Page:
From the Catechism of the Catholic Church:

2383 The separation of spouses while maintaining the marriage bond can be legitimate in certain cases provided for by canon law.

If civil divorce remains the only possible way of ensuring certain legal rights, the care of the children, or the protection of inheritance, it can be tolerated and does not constitute a moral offense.

Divorce is an option in certain cases – abuse being one of those cases. You would do well to speak to a priest ASAP. He could help you discern what you should do, and could give you contact information for organizations that could help you protect yourself and your children from further abuse.

God bless you, dear one. You all will be in my prayers.


I talked to four different priests who told me to get out. I took me hearing it from the fourth priest and him actually leaving on his own having taken all the money and leaving me with all the debt to have made me actually file for divorce and stand up to him. Better late that never. The fact that I do not have children made me more a glutton for punishment. so get thee to a priest. Ask yourself - is this the kind of relationship I want for my daughters because if something does not change in your home it is exactly the kind of relationship they will seek because it will seem normal. Sorry to throw cold water on you. God bless you.

I’m so very sorry for your situation. :hug3:

It’s important to remember that there is a huge distinction between civil divorce and remarriage.

Catholics are permitted to seek civil divorce and separate “bed and board” from an abusive spouse. In some cases this can be seen as required under the doctrine of responsible parenthood.

Civil divorce does not give you the right to remarry. You are still married in the eyes of the Church and should continue to pray for your husband’s recovery - he is sick. However, legally and physically separating yourself from him seems like the responsible thing to do in this situation.

Granted I don’t think any of us is telling you NOT to try for the anullment - we are just making it clear they are seperate issues.

I have only been married for 10 months so I dont know if my advice is of any value. All I can say is that You have to train people how to treat you! You should not tolerate your husband insulting you, ordering you around, being bossy etc… To be honest my husband has this attitudes but I kept fighting back. I wont ever tolerate such situation. I think now he is getting the idea that I dont want to be treated that way and if ever he is in the mood to fight he is thinking twice in doing so because I will definitely fire back at him…

Divorce for me is not an option.It was never an option for my parents and I saw that they didnt have a perfect marriage but despite of the bad times, there were also the good times and thats what I think keeps the marraige going on. Now that I am married, I look up to my parent’s marriage. My dad wasn’t the perfect man so is my husband but he has good qualities that I admire about.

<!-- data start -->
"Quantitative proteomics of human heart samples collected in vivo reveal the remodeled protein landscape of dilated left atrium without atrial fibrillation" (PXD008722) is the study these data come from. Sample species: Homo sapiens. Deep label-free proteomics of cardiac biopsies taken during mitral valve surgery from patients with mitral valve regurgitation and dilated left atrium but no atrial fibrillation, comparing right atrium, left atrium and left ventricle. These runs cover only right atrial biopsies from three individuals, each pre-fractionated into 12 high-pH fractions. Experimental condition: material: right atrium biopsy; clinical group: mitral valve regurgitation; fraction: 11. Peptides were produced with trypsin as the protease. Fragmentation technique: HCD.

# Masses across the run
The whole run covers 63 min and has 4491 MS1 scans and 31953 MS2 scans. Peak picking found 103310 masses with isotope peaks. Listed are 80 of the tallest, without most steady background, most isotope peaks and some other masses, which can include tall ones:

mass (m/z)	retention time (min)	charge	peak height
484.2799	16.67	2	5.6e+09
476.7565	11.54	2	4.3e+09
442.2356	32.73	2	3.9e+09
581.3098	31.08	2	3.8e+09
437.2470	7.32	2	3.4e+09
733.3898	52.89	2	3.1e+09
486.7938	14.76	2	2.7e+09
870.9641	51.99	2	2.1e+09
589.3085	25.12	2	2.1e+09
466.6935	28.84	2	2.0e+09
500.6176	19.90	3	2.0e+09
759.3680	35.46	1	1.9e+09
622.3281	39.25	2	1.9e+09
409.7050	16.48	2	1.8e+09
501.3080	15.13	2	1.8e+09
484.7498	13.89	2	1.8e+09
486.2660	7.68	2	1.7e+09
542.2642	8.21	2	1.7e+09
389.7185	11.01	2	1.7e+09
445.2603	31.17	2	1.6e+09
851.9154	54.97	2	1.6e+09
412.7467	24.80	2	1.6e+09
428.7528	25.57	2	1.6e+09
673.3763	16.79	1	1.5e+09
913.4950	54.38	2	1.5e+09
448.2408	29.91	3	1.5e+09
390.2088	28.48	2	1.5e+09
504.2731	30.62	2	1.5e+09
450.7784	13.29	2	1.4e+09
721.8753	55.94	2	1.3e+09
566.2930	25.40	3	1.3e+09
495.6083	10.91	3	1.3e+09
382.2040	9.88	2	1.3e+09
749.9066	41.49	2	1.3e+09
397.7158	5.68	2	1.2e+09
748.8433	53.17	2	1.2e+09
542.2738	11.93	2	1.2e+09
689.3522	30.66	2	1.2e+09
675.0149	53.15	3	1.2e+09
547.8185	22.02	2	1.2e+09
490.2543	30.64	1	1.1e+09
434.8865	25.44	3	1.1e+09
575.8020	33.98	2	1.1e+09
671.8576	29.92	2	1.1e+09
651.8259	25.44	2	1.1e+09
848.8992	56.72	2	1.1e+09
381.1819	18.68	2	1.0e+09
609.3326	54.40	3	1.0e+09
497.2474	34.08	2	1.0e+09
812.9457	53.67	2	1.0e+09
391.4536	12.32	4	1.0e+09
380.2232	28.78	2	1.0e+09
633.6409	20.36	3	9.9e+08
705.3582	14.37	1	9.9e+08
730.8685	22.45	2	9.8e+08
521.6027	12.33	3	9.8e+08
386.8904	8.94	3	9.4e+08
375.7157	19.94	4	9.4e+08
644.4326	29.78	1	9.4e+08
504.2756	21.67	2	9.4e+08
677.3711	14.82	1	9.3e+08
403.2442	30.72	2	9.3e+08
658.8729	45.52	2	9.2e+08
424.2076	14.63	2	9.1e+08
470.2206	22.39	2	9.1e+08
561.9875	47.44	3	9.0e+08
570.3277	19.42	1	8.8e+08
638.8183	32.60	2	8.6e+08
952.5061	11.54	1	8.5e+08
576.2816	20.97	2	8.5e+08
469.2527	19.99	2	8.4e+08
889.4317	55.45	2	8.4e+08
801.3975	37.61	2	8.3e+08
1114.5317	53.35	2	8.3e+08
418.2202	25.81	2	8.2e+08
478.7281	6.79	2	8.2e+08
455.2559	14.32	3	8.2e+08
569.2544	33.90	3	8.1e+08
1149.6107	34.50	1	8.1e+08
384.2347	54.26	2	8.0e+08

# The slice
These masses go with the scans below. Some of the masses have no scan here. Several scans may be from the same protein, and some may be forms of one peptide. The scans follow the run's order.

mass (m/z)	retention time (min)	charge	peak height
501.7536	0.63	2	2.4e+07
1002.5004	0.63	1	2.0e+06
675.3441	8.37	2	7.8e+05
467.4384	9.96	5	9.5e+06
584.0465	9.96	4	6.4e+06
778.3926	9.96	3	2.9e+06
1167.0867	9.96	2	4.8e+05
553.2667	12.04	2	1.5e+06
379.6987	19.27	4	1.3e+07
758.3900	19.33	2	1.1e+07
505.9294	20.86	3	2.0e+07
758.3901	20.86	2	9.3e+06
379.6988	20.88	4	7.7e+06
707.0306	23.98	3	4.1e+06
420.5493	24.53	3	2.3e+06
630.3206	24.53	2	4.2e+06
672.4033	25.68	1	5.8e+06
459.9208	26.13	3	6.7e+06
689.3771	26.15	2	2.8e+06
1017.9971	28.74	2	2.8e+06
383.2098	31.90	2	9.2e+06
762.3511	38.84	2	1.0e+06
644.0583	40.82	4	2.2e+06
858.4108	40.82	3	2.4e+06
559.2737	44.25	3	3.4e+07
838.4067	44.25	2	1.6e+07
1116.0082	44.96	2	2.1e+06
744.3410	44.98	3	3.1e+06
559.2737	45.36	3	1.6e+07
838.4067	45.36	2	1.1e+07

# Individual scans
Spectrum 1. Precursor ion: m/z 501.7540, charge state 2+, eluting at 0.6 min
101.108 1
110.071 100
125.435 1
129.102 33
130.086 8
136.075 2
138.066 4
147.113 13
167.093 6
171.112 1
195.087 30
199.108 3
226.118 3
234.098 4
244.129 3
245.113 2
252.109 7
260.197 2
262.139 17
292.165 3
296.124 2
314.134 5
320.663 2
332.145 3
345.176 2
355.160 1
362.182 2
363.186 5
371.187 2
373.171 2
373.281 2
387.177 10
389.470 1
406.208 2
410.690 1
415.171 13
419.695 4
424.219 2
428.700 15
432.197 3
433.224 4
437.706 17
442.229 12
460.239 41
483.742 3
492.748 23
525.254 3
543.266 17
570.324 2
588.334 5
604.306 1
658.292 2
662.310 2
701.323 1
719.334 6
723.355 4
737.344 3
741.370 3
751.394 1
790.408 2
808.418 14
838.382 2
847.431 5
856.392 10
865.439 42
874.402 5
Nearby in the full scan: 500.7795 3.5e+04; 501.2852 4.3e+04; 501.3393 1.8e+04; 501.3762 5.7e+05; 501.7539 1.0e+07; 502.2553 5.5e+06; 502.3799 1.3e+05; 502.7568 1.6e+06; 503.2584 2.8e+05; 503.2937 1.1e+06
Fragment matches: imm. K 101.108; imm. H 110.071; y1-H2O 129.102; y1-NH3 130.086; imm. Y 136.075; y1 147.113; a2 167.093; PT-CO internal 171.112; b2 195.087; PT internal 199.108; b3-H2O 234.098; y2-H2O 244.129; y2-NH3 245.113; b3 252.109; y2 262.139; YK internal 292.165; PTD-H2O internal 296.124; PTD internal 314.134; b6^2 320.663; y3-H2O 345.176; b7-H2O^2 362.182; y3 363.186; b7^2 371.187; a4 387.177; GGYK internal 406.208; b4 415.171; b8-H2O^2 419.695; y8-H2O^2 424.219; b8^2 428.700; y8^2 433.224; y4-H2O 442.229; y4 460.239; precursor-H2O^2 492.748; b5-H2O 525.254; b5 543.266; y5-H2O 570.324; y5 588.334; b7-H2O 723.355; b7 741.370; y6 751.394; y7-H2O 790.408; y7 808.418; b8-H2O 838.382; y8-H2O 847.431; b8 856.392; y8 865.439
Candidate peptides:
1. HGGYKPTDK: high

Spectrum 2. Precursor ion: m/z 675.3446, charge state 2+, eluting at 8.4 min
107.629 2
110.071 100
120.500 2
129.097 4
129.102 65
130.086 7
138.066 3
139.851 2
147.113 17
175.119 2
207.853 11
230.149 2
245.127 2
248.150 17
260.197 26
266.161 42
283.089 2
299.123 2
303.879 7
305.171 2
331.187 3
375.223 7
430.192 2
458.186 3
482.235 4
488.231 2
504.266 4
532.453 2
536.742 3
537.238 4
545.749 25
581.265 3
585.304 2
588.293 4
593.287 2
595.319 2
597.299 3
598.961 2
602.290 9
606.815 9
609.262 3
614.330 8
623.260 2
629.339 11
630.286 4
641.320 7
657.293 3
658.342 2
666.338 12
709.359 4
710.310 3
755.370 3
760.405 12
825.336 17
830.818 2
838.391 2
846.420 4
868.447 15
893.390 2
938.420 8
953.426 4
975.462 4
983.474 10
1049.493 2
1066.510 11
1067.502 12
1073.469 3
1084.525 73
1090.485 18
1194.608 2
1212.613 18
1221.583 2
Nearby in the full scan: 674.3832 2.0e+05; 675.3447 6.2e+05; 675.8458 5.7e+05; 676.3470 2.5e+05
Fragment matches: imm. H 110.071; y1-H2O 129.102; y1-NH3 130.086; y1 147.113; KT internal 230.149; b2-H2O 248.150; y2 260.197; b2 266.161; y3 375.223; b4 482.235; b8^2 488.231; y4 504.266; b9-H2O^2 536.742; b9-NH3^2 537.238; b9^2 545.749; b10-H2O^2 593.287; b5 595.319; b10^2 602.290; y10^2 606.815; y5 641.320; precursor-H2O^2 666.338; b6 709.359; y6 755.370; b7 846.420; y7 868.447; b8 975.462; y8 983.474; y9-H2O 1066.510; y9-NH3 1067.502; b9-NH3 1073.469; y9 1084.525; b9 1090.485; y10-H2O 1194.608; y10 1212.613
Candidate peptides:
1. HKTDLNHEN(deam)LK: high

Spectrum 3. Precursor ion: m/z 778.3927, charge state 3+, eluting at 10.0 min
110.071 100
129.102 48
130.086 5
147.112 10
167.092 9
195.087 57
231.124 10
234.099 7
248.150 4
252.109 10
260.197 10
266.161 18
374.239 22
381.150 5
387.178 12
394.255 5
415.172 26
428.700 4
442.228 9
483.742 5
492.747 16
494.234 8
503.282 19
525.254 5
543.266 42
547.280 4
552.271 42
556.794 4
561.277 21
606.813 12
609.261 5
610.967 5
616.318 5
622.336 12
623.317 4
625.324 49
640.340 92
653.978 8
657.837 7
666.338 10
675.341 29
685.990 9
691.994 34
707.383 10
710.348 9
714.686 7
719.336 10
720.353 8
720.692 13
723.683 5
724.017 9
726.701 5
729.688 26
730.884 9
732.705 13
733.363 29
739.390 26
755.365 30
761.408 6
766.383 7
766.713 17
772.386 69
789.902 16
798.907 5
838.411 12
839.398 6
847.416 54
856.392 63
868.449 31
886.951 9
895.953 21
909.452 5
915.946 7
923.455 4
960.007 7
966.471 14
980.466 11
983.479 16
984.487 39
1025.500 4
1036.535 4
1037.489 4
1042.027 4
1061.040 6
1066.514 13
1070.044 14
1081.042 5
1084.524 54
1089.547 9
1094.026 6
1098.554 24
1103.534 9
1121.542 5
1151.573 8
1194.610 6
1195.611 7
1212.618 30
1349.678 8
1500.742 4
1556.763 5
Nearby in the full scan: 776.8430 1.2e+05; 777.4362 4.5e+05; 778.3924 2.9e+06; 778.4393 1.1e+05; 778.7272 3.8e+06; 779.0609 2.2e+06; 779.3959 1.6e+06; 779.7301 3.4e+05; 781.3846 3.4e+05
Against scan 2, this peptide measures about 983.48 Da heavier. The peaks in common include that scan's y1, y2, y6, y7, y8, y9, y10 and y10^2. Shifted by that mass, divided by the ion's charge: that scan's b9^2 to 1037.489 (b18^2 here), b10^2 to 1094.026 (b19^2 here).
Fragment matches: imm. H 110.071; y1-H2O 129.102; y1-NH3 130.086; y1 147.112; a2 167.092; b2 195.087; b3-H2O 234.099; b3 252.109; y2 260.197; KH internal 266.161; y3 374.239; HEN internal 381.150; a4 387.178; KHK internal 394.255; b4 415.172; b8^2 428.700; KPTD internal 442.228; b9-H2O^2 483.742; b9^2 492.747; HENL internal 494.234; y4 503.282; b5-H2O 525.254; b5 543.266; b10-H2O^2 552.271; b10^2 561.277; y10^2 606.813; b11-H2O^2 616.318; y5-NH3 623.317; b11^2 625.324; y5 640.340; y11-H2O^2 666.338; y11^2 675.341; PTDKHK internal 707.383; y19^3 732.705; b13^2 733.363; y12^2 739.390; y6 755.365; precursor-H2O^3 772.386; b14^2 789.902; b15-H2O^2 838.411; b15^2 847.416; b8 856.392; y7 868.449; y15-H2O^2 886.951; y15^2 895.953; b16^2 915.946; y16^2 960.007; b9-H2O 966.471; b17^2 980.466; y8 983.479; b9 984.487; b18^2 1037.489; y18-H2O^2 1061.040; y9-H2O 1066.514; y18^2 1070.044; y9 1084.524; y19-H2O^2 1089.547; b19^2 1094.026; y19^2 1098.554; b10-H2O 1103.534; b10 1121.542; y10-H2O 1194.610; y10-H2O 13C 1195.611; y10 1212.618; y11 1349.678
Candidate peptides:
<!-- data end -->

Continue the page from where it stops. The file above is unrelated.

Exactly. The point is the opposite: that is, that even in marriages where the grounds for annulment do not seem to be there, there may still be reasons of sufficient gravity to make legal separation and even divorce the most moral choice.

We do not want to tell you that divorce may be a very moral option without making the distinction that this does not always imply that the marriage is invalid. It might well be invalid, but if that seems highly unlikely from your standpoint, that does not mean you are doomed to suffer abuse for the rest of your life.

The truth is, those who habitually victimize others very often are not capable of marriage. Not always, but very often. I would be particularly concerned that the abuse has escalated. You and your daughters may be in greater danger than you think.

You can go the route of physical separation or of legal separation or you can go the route of divorce, but do not let your children see you habitually abused. That is extremely harmful to a child. It certainly will not give her a healthy view of men, nor of marriage.

At any rate, do talk to someone with a background in this area right away, preferably a priest. The advice you need should come from someone who can listen and question you discretely and intelligently, so you can get wise counsel that fits your particular situation. By all means, talk to someone who is used to dealing with the victims of domestic abuse, though, so you can better sort out the seriousness of what you’re dealing with. If you don’t know of a priest with that kind of a background, call the chancery office in your diocese for names.

Thank you all for your advice and support…

DISCLAIMER: The views and opinions expressed in these forums do not necessarily reflect those of Catholic Answers. For official apologetics resources please visit